Fig. 4: 
          Simplified diagram of the high-temperature Raman setup equipped with the gated registration system.

Fig. 4:

Simplified diagram of the high-temperature Raman setup equipped with the gated registration system.

Fig. 5: 
          Timing diagram of the gated registration system.

Fig. 5:

Timing diagram of the gated registration system.

The scheme of an optic cell of the high-temperature Raman setup is shown in Fig. 6. A plano-convex lens and a small prism placed on it were used to focus the laser beam on a sample. The same lens was used to collect the scattered light. The parallel beam of the scattered light, reflected by a flat mirror, was collected on an entrance slit of a DFS-24 double monochromator by a second biconvex lens. An open-type electrical furnace was used to heat a sample. The temperature inside the furnace was controlled by a platinum thermocouple placed in immediate proximity to the crucible bottom. A small Pt crucible with the sample was placed in a central part of the furnace, where the temperature gradient is minimum (the height of a heating element is 10 times higher than the crucible vertical size). The internal diameter of the heating element was determined by the solid angle of the scattered light to prevent the screening of the scattered light by the side-walls of the heating element.

Fig. 6: 
          Schematic illustration of the optic arrangement for high-temperature Raman scattering measurements.

Fig. 6:

Schematic illustration of the optic arrangement for high-temperature Raman scattering measurements.

As indicated in Fig. 6, a long-focus lens (210 mm) was used for both the focusing laser radiation on the sample and collecting scattered light. This is because of the need to protect the plano-convex lens against the high temperature and chemically active vapors of melt during high-temperature experiments using an open electrical furnace. In our experimental setup, this protection was provided by a buffer distance. It should be noted, that our high-temperature setup required no replacement of the plano-convex lens for more than 20 years of its operation.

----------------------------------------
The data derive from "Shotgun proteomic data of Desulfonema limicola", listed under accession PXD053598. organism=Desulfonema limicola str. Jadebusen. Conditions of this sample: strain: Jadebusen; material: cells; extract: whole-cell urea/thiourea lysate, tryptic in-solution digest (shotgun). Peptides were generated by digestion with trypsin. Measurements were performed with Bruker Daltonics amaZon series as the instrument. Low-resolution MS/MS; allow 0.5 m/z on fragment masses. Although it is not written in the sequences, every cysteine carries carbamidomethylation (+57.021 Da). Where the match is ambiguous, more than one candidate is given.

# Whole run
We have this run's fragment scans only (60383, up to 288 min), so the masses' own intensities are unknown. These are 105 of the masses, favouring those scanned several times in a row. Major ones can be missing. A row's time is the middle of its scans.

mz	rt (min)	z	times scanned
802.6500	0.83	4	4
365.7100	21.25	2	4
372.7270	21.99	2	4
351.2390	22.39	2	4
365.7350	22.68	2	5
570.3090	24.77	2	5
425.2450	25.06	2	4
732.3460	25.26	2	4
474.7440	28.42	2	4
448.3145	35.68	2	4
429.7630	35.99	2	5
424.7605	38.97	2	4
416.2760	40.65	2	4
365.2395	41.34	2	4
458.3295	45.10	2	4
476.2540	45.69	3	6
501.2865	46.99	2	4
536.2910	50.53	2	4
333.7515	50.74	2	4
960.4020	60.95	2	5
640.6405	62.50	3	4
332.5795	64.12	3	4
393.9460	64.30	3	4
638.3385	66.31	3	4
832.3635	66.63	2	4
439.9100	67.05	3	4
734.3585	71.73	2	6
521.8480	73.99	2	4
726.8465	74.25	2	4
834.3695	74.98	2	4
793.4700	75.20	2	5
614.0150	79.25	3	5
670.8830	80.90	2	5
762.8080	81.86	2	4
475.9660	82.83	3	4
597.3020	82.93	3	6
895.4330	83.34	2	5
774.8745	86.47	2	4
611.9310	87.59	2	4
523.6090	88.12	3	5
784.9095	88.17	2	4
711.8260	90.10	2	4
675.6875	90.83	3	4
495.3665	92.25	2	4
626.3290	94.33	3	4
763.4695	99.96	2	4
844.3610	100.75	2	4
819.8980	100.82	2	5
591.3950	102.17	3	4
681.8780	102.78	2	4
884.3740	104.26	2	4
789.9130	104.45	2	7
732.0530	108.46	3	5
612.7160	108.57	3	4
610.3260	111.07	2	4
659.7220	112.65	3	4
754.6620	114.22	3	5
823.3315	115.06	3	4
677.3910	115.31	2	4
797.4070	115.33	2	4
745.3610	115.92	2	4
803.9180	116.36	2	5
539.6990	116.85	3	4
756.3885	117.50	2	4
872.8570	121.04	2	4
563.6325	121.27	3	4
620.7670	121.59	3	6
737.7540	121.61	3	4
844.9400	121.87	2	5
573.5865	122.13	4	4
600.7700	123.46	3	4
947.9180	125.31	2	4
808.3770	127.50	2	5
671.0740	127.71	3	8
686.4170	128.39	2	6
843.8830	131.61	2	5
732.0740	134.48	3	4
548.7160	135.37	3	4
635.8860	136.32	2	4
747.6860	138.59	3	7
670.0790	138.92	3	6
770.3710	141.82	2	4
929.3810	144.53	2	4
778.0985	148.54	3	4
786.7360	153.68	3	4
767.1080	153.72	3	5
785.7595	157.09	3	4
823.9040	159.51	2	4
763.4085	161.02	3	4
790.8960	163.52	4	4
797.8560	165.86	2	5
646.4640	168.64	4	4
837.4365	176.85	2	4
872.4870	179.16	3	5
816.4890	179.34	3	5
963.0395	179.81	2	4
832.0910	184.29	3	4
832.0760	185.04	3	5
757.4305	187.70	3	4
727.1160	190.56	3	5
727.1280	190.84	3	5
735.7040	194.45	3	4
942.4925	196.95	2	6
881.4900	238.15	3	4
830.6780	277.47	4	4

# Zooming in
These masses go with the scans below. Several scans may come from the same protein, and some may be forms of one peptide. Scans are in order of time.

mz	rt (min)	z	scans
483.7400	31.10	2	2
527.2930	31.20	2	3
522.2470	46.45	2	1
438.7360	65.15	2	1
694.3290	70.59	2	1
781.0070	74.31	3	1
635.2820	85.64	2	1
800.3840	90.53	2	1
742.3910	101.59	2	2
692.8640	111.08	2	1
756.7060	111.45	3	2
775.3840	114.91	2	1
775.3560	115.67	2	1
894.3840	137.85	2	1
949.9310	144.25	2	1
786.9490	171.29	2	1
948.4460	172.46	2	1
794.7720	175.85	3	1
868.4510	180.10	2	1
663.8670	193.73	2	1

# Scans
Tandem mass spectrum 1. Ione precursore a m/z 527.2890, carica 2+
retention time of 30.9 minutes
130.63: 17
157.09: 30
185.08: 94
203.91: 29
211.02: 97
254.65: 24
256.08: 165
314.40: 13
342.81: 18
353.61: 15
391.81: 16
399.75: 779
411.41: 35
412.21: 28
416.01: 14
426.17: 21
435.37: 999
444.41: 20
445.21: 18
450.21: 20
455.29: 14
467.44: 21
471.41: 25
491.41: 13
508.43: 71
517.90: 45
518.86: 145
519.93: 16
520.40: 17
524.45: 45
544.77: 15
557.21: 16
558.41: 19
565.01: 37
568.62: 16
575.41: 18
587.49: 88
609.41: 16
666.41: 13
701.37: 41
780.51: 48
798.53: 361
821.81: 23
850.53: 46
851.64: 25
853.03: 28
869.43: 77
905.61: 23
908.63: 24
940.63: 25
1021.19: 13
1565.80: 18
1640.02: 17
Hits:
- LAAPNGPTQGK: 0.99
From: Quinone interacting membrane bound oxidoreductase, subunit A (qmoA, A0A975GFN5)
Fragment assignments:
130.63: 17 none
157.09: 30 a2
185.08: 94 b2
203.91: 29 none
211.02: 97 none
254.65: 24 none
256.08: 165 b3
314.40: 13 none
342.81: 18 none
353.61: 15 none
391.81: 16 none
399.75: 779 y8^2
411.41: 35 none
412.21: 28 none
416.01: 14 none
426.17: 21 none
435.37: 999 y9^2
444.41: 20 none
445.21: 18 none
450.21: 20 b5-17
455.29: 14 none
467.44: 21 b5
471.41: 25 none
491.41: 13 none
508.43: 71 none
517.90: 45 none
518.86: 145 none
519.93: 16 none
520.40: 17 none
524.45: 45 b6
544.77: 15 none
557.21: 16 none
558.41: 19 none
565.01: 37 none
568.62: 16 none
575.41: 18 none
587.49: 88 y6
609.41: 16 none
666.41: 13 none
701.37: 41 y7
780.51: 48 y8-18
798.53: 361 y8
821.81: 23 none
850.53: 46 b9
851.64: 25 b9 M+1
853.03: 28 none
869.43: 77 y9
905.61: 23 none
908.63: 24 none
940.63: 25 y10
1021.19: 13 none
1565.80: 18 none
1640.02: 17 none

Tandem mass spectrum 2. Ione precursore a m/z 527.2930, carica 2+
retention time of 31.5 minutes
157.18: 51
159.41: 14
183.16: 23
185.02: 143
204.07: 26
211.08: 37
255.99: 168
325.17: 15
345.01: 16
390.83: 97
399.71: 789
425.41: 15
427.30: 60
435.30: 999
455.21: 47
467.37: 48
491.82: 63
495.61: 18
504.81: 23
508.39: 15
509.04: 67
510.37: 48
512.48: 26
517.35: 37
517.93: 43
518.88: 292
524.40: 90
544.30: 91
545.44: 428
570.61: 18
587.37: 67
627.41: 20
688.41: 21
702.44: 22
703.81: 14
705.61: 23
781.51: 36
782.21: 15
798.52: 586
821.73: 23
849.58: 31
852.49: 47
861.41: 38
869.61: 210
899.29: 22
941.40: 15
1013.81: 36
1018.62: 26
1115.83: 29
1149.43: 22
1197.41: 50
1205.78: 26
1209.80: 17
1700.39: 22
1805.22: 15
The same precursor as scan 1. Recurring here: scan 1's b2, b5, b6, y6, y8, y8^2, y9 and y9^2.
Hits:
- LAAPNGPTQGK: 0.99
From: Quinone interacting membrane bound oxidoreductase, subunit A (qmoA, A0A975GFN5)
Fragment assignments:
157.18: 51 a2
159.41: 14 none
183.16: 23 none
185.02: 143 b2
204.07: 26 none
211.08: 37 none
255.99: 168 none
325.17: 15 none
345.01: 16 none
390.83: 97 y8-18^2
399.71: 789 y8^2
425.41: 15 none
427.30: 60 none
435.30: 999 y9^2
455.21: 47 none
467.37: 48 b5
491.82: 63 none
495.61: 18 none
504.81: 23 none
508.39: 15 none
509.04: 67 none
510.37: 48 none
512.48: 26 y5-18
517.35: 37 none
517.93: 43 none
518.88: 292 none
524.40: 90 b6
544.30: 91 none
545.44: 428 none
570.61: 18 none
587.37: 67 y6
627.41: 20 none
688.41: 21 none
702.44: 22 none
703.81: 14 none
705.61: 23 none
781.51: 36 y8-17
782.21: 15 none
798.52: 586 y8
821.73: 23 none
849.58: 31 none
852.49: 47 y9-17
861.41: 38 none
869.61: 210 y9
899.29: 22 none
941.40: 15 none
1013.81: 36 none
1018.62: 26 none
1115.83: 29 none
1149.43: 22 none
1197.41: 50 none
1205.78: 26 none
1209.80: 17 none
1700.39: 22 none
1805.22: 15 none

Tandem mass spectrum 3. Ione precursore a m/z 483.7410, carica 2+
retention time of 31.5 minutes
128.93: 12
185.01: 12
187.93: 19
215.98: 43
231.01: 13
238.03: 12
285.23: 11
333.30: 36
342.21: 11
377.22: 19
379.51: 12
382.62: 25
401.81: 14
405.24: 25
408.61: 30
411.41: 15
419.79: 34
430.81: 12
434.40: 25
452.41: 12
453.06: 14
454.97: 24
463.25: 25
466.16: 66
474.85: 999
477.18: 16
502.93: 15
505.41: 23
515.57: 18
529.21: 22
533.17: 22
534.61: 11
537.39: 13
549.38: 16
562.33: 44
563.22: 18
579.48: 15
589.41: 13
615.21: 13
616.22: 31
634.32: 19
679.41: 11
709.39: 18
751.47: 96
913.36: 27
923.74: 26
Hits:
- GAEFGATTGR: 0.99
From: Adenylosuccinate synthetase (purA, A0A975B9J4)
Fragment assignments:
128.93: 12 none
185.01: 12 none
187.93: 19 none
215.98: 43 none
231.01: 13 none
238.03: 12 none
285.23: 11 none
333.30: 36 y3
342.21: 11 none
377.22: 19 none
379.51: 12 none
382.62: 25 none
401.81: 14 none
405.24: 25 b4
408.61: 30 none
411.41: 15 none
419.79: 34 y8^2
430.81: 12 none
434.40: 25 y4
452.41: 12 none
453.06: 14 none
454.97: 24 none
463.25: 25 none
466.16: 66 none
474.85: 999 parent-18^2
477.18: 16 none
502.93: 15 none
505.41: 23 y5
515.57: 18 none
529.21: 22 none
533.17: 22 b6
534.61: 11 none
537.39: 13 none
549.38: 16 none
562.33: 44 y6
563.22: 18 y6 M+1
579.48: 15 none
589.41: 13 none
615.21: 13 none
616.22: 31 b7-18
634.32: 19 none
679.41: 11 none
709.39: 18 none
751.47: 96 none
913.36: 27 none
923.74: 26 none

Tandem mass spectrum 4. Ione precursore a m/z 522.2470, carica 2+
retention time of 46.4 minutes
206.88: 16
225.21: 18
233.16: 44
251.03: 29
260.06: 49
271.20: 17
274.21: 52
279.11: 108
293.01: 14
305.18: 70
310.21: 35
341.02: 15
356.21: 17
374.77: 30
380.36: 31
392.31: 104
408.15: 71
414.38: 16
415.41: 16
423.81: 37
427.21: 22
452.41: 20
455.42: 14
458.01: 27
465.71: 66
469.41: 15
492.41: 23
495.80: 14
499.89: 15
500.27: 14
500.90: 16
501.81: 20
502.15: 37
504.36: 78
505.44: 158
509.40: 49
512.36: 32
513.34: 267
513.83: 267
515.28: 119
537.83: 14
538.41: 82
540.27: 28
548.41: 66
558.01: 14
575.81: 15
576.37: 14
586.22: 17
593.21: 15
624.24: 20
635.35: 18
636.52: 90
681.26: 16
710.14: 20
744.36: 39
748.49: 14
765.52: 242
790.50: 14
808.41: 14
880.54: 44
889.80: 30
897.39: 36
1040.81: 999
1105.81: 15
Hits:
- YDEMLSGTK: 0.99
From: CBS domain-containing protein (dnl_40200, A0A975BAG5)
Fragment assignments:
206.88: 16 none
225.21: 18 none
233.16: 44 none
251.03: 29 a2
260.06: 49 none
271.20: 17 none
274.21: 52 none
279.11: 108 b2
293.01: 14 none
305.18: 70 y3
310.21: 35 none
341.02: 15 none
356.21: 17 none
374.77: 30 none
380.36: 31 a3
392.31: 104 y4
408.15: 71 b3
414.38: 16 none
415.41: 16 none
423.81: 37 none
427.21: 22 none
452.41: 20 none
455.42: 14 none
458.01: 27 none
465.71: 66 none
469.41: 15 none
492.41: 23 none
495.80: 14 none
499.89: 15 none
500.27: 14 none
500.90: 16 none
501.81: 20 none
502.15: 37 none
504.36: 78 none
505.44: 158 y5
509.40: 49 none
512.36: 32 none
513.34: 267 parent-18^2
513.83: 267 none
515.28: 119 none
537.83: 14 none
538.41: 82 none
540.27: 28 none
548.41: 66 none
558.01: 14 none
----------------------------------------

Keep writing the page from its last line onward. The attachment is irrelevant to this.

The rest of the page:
Theoretical background for the high-temperature Raman setup spectroscopy with gated registration system was developed by Kudryavtsev and Sobol. They have shown [3] that IRaman(Δν,T)≥10δtherm(Δν, T) slack inequality can be used as a criterion of reliable registration of intensity of scattered light in the presence of thermal radiation background. This inequality can be rewritten as follows:

(3) F ( Δ ν , T ) 10

where IRaman is the intensity of the Raman band, Δν is the Raman shift, T is the temperature, δtherm is the mean square fluctuation of thermal radiation intensity, defined by expression (2), and F is the ratio of the Raman signal to fluctuation of the thermal radiation. Both the intensities, IRaman and Itherm are measured at the same wavenumber.

Figure 7a shows F(T) function measured using continuous and gated registration systems. One can see that F(T) function measured with gated registration system lies higher than that measured using continuous registration system and never achieves the limit of 10 in a temperature range under consideration. At the same time, the upper limit for registration in a continuous mode is ~1300 K.

Fig. 7: 
          (a) IRaman/δtherm ratio as a function of temperature, (b) high-temperature Raman spectra of 33% Na2O-67SiO2 melts (T=1300 K). (i) Measured using the gated registration system, (ii) measured in continuous registration mode.

Fig. 7:

(a) IRamantherm ratio as a function of temperature, (b) high-temperature Raman spectra of 33% Na2O-67SiO2 melts (T=1300 K). (i) Measured using the gated registration system, (ii) measured in continuous registration mode.